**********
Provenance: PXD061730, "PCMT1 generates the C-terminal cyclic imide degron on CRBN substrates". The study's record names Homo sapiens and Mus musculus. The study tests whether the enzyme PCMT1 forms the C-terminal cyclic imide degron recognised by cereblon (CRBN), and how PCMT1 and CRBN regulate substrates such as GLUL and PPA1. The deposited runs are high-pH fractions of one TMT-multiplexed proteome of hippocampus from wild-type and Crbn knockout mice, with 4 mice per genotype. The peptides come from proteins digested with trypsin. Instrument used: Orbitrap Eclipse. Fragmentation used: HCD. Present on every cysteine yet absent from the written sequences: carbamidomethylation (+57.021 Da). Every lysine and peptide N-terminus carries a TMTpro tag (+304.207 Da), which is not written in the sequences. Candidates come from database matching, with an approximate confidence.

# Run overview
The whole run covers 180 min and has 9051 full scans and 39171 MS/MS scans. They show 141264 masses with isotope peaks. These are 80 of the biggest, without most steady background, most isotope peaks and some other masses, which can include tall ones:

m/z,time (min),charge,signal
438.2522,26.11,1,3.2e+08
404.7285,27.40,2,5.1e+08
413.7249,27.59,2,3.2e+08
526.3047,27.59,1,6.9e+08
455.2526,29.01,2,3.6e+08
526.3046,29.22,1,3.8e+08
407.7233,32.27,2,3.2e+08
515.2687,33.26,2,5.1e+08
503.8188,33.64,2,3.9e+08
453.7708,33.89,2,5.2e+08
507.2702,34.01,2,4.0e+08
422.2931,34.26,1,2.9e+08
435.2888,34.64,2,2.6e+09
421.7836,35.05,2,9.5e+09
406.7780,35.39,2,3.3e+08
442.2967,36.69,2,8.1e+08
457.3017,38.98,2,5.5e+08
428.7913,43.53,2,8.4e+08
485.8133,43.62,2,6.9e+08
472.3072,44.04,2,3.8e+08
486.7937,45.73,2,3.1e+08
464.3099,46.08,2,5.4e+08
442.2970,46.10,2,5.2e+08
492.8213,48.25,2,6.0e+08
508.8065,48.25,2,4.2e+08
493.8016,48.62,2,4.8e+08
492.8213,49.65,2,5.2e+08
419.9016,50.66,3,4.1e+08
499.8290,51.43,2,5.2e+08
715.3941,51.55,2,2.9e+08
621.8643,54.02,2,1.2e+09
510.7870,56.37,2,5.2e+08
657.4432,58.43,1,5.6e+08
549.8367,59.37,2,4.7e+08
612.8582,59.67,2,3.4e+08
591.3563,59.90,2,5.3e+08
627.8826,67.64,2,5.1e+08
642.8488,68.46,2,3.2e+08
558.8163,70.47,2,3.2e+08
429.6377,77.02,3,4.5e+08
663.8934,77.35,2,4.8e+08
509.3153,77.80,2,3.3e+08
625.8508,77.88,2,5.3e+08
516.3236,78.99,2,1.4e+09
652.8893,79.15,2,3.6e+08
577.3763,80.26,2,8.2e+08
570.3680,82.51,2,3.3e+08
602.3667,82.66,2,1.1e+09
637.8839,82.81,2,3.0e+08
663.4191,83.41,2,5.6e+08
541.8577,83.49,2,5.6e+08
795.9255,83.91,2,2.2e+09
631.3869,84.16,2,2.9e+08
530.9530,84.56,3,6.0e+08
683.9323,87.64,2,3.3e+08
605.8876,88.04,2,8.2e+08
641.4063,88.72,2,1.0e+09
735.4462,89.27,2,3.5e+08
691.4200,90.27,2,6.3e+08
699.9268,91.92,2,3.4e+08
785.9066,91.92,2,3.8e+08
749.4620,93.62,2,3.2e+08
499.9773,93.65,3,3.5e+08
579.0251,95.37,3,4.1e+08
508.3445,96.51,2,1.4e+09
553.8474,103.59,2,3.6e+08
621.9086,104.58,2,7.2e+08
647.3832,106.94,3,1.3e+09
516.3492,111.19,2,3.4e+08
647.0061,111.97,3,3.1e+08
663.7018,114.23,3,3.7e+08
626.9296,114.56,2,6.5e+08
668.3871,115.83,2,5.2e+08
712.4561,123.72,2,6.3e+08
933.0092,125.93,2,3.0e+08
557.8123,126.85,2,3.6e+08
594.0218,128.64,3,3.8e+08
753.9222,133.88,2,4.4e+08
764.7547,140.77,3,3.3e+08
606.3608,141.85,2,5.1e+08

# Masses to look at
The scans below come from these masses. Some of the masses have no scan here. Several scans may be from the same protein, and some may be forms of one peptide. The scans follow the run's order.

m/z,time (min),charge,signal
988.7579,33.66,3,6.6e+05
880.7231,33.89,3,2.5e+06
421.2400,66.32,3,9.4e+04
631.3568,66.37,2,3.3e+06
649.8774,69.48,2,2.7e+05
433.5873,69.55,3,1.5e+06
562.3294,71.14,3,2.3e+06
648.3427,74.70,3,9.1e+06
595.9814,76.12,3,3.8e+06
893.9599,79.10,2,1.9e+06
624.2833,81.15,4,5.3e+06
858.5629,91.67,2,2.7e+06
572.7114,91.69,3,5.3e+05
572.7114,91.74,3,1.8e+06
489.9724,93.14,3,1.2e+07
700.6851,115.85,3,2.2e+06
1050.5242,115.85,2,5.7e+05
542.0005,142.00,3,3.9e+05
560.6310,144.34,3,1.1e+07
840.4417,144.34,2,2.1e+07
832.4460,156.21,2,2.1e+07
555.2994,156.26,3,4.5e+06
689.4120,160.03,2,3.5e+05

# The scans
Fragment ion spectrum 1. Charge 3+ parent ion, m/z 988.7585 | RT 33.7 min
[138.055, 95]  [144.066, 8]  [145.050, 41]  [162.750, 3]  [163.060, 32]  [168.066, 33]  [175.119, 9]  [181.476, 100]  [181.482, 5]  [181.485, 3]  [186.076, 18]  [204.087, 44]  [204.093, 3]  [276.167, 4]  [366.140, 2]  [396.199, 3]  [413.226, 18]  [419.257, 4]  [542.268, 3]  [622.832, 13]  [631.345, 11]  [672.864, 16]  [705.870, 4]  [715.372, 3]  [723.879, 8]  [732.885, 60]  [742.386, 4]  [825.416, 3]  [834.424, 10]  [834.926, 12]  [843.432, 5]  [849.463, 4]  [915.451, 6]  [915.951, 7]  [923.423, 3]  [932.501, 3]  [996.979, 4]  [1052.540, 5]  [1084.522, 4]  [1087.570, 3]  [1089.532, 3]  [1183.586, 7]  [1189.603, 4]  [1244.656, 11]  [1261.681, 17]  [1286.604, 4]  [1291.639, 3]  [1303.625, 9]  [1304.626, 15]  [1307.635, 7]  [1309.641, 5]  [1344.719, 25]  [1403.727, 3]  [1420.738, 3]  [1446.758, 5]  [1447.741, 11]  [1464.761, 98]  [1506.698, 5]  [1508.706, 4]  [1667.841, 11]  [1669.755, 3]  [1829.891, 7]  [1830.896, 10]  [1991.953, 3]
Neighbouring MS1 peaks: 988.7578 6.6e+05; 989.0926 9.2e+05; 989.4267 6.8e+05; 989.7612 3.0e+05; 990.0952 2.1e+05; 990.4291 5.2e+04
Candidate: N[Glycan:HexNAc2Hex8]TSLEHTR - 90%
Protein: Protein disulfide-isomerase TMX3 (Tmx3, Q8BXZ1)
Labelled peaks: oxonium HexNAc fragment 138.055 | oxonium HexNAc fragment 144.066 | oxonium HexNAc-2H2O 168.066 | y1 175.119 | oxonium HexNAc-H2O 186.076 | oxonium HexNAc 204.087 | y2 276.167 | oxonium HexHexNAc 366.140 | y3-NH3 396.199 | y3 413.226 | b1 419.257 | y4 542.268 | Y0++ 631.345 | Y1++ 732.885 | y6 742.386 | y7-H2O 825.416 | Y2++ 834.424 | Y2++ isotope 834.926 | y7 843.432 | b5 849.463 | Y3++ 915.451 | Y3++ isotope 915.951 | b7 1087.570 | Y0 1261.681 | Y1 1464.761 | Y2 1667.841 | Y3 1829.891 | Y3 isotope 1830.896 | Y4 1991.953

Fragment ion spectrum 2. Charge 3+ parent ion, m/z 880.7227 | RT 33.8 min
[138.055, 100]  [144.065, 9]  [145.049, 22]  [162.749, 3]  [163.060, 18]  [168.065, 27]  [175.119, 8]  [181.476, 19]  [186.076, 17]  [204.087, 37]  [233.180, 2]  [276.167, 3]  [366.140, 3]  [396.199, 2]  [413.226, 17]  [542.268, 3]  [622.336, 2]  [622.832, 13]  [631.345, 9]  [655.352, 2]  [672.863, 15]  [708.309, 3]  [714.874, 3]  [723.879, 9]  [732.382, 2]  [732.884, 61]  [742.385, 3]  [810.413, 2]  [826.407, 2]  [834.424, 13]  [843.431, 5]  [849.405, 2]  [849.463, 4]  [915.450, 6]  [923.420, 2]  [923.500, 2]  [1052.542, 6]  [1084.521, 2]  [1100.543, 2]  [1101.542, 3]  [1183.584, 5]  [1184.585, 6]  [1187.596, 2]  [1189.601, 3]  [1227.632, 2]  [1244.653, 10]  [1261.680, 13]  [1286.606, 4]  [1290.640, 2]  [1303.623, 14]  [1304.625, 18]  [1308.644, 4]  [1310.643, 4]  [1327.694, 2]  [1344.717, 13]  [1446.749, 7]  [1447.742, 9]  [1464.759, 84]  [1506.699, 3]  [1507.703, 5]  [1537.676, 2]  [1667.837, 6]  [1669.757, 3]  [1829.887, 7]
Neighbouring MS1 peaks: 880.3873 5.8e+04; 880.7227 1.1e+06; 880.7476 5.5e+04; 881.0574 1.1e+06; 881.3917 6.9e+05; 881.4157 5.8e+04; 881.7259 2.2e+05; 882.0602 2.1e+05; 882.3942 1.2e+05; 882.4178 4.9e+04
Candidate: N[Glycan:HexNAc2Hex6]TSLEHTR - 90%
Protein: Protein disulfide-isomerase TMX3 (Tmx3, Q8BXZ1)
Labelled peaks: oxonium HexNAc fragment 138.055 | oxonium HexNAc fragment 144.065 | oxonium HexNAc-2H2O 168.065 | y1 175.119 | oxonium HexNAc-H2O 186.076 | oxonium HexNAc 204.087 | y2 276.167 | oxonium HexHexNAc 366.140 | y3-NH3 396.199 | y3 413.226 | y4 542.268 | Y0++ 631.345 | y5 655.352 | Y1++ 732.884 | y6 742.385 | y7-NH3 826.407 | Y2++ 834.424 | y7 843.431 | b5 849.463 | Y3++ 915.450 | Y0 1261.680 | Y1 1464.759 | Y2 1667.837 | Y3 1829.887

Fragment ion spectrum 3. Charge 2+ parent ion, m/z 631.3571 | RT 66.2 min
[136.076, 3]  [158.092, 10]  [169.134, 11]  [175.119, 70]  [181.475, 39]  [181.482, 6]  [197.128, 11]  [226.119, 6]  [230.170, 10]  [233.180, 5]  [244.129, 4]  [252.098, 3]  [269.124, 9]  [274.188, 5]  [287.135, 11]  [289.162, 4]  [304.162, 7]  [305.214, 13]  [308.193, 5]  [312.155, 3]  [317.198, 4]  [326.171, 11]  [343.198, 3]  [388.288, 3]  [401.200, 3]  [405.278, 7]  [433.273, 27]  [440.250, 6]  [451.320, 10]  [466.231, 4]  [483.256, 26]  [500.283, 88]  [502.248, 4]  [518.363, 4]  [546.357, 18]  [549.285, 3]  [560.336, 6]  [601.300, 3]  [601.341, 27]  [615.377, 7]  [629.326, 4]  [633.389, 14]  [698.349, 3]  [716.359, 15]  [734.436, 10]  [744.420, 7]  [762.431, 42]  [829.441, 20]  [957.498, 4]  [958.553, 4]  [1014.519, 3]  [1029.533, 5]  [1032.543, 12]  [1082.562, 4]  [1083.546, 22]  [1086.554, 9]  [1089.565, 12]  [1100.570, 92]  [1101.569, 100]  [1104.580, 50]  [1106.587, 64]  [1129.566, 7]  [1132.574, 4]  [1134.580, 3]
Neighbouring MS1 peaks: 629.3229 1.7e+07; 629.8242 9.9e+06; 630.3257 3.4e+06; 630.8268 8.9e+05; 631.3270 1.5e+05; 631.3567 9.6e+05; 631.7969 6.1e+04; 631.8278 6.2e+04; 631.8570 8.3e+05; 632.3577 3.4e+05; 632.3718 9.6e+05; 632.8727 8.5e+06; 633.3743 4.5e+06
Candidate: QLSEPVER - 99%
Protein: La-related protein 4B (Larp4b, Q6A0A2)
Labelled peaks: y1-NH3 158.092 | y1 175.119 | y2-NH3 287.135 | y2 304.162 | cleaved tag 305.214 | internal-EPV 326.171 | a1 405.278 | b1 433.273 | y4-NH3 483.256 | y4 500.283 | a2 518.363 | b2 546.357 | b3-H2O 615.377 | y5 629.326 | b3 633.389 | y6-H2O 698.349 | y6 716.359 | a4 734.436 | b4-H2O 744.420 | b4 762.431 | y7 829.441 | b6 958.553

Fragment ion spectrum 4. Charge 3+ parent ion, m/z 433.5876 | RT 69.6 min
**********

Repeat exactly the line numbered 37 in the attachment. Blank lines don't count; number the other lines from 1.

657.4432,58.43,1,5.6e+08